Understanding how the nose and ears work together

Written by: Mr Ravinder Singh Natt
Published: | Updated: 29/04/2020
Edited by: Bronwen Griffiths

The Eustachian tube (ET) connects the middle ear with the back of the nose. It allows the equalisation of pressure on either side of the eardrum and drainage of fluid from the middle ear, which is essential for hearing. When swallowing the Eustachian tube opens allowing air to enter the middle ear space. Mr Ravinder Singh Natt is a leading otolaryngologist with huge experience in treating conditions of the Eustachian tube and here he explains them.

What problems can occur in the ET?

If the ET does not open correctly or is blocked (dilatory ET dysfunction), symptoms include:

  • Reduced hearing
  • Earache
  • Dizziness
  • A sensation of fullness within the ear
  • Tinnitus

Blockages can occur following a chest infection or with rhinitis.

If the ET cannot close correctly (palatal ET dysfunction), symptoms may include:

  • Cracking and popping in the ear
  • Hearing your own voice (autophony)
  • Disruptive nasal breathing

These can vary with different head positions. In adults, an ET dysfunction doesn’t last long, but, if it persist treatment is needed. If left untreated, damage to the eardrum and middle ear can result.

How are these treated?

All patients should be assessed by an ENT surgeon, with an audiogram (measures hearing thresholds) and a tympanogram (checks middle ear pressure) completed.

Treatments improve ventilation and include:

  • Oral / nasal steroids
  • Decongestants
  • Antihistamines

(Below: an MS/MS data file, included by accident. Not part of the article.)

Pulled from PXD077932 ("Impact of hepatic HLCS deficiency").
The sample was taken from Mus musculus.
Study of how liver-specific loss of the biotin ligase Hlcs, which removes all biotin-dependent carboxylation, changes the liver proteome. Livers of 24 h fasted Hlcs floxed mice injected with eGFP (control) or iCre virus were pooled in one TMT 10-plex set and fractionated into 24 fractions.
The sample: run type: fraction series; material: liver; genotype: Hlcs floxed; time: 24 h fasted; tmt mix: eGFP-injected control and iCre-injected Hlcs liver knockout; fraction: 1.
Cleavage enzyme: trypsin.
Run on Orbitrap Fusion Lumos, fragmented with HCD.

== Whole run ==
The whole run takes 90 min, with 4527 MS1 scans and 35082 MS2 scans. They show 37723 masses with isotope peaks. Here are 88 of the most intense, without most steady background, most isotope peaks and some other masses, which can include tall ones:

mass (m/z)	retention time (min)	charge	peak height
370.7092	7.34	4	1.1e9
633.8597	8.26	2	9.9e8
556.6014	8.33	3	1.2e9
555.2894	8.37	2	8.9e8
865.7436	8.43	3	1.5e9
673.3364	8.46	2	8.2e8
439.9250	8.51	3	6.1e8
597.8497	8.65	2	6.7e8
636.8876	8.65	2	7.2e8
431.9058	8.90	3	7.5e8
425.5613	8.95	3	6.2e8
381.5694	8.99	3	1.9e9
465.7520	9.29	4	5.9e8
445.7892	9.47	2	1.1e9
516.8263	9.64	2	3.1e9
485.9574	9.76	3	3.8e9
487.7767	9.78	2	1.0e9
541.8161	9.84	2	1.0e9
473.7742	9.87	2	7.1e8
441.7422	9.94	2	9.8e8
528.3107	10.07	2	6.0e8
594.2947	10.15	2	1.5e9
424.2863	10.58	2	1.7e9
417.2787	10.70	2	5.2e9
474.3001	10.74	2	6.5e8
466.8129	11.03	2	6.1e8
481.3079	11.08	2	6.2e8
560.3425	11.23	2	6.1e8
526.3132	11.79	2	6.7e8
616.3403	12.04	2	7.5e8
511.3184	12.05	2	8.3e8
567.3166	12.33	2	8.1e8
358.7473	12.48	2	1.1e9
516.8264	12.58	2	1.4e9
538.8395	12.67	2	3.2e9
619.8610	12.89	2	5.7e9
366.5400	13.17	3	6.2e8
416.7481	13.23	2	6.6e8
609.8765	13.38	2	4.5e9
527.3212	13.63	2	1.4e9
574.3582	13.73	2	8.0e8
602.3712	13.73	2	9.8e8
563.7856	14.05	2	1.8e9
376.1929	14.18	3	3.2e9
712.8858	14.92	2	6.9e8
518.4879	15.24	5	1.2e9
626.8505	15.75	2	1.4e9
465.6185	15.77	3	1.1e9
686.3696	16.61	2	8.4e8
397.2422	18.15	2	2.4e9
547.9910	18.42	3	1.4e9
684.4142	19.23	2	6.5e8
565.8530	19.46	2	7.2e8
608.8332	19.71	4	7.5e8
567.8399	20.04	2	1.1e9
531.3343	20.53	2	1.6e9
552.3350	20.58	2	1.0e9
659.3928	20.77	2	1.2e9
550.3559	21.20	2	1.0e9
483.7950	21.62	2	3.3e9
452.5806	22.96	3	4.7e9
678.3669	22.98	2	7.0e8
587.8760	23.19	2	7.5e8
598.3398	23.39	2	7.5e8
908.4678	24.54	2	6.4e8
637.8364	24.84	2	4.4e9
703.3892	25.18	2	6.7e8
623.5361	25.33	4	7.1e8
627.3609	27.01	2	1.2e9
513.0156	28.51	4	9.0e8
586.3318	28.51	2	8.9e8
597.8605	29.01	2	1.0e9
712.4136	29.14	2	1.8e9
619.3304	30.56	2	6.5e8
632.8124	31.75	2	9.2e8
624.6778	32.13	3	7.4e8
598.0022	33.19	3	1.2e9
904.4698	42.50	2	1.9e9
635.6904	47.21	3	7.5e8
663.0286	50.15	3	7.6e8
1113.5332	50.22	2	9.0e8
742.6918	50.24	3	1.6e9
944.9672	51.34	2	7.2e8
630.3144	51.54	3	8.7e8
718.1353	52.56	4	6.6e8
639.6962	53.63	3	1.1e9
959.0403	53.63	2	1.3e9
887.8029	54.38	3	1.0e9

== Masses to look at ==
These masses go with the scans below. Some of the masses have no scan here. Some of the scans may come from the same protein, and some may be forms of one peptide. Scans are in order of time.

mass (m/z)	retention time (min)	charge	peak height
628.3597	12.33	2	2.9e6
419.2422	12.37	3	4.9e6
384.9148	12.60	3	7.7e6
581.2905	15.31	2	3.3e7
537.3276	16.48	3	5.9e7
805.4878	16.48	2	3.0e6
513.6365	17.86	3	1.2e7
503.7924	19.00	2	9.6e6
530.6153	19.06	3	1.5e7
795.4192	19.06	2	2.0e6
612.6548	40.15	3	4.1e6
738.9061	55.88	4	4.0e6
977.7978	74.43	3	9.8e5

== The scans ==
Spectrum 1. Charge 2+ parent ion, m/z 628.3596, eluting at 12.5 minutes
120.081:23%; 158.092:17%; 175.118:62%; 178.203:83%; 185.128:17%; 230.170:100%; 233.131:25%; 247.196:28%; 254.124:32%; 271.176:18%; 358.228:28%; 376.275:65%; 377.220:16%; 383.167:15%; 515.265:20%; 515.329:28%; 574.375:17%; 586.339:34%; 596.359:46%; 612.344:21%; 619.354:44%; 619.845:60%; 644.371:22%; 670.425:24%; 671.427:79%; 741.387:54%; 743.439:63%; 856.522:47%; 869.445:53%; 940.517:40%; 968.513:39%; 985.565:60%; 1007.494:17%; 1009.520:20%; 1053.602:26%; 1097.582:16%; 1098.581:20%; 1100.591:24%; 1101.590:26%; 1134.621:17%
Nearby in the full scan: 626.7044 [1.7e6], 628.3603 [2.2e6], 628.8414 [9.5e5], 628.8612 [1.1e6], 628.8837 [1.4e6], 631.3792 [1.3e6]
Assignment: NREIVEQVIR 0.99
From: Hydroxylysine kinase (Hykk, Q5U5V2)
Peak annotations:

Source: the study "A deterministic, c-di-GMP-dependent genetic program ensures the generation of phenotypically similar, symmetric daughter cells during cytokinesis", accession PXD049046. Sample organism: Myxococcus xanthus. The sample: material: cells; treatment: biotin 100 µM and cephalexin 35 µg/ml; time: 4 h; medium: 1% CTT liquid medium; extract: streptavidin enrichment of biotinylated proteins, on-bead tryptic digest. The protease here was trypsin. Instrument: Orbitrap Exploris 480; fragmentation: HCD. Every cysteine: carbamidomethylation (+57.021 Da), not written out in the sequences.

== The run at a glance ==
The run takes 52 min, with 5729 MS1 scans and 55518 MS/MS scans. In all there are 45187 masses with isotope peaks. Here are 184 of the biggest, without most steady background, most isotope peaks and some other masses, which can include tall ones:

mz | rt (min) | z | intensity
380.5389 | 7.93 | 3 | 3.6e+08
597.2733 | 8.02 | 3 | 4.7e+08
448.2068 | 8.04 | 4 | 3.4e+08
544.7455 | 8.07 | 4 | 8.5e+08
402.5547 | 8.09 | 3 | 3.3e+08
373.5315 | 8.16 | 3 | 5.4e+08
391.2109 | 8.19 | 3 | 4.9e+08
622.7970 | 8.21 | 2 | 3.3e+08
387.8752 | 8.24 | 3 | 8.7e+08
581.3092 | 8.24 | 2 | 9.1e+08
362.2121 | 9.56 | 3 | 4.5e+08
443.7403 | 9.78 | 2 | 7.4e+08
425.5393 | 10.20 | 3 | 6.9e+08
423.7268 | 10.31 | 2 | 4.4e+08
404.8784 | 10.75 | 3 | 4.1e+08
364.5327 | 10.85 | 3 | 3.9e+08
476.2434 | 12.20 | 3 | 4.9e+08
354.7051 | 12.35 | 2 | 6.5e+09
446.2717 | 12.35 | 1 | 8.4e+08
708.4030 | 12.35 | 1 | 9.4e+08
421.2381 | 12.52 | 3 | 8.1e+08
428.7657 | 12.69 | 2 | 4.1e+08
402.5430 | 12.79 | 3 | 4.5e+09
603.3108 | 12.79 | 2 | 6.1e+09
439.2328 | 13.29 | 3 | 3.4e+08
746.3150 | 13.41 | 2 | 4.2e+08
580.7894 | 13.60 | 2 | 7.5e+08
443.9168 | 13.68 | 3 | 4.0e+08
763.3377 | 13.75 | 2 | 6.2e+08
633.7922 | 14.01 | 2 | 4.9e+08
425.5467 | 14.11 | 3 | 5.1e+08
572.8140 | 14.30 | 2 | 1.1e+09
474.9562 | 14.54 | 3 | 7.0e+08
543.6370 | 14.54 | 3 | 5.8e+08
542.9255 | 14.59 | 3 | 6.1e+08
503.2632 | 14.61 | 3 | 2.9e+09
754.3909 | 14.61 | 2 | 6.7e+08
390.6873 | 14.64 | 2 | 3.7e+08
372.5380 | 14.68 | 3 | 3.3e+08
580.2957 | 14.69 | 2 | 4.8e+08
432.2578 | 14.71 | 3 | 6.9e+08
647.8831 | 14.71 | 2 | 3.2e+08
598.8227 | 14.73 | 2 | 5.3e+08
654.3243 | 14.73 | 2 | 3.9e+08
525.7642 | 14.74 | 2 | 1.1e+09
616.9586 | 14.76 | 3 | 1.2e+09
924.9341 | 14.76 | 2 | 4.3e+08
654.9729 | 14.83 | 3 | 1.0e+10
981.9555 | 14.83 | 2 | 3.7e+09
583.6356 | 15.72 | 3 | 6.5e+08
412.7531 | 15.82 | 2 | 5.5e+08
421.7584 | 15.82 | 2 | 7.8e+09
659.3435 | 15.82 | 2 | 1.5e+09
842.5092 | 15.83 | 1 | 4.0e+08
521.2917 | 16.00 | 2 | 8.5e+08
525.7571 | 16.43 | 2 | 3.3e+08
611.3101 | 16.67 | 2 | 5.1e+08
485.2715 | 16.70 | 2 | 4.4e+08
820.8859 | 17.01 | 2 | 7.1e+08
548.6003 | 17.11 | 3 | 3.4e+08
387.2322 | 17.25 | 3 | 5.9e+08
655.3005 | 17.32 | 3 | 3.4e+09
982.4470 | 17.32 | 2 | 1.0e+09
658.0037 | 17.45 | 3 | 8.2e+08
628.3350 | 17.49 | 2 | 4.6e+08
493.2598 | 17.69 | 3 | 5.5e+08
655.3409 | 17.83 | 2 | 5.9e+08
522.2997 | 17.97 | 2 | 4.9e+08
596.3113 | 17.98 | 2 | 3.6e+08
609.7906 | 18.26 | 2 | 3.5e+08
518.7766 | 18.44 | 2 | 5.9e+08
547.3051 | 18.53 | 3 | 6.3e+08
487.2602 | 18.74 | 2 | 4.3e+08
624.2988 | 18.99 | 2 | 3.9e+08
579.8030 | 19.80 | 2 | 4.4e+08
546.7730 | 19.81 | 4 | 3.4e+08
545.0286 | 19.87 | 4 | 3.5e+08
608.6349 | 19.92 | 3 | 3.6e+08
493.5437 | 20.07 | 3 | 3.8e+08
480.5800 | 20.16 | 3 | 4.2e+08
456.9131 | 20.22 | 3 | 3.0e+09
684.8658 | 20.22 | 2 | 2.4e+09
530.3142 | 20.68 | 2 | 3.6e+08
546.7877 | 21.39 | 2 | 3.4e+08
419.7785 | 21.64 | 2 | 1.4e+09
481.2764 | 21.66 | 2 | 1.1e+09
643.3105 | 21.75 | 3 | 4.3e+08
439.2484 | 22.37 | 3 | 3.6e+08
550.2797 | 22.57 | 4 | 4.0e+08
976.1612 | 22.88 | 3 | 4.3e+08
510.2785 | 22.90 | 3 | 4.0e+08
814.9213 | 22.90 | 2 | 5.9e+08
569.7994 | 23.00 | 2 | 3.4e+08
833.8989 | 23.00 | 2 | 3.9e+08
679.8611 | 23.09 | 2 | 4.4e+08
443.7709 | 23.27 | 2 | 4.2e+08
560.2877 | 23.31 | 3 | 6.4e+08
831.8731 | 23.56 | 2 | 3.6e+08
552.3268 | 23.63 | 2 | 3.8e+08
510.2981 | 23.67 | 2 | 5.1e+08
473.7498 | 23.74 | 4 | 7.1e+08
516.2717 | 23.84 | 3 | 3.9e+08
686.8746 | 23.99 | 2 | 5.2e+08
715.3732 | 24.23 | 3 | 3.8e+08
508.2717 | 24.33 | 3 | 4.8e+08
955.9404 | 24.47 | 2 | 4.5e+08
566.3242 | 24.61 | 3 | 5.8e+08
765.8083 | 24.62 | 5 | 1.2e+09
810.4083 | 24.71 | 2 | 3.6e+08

These improve the ventilation of the ET opening. If needed, a Valsalva manoeuvre is done whereby the ET is reopened by raising pressure in the nose through an auto-inflation technique of forced exhalation against a closed mouth and nose.

If needed, insertion of a ventilation grommet tube through a small incision in the eardrum is recommended to equalise the pressure on each side of the ear drum.

For palatal ET dysfunction, surgery to narrow the Et opening can be done, either by injecting filling agents or inserting implants.

What is balloon dilation?

For patients experiencing dilatory ET dysfunction, a new technique of balloon dilation is now available. This involves the cannulation of the cartilaginous portion of the ET through the posterior aspect of the nasal cavity with a balloon catheter. This catheter is inflated to multiple atmospheres of pressure for a short period and then removed, achieving dilation. It is performed with sedation or general anaesthetic. This requires a nasal endoscope for guidance. If pre-existing narrowing of access to the nasopharynx exists, then extra surgical intervention will be considered.

Side-effects of minor nose bleeds and rarely infection have been reported, but there is strong evidence that this allows significant improvements in quality of life in patients.


If you are concerned about your are concerned at al about your ENT health, make an appointment with a specialist.

By Mr Ravinder Singh Natt
Otolaryngology / ENT

Mr Ravinder Natt is a distinguished consultant ENT (ear, nose & throat) surgeon with considerable experience in treating a full range of general adult and paediatric ENT conditions through procedures and operations.

Mr Natt has a specialist interest in rhinology (the nose and sinuses), and facial aesthetic surgery, but sees both children and adults for all kinds of ear, nose and throat conditions.

After qualifying from Guy's & St Thomas' School of Medicine, he completed two prestigious fellowships in reconstructive facial aesthetic surgery and advanced rhinology and skull base surgery. Mr Natt has a strong background in education and currently serves as the Undergraduate Programme Lead for ENT/head and neck surgery at University College Medical School.

He regularly attends and delivers lectures at both conferences and courses, and often demonstrates surgical procedures to students and patients, staying up-to-date with the latest technology and treatments in his field.  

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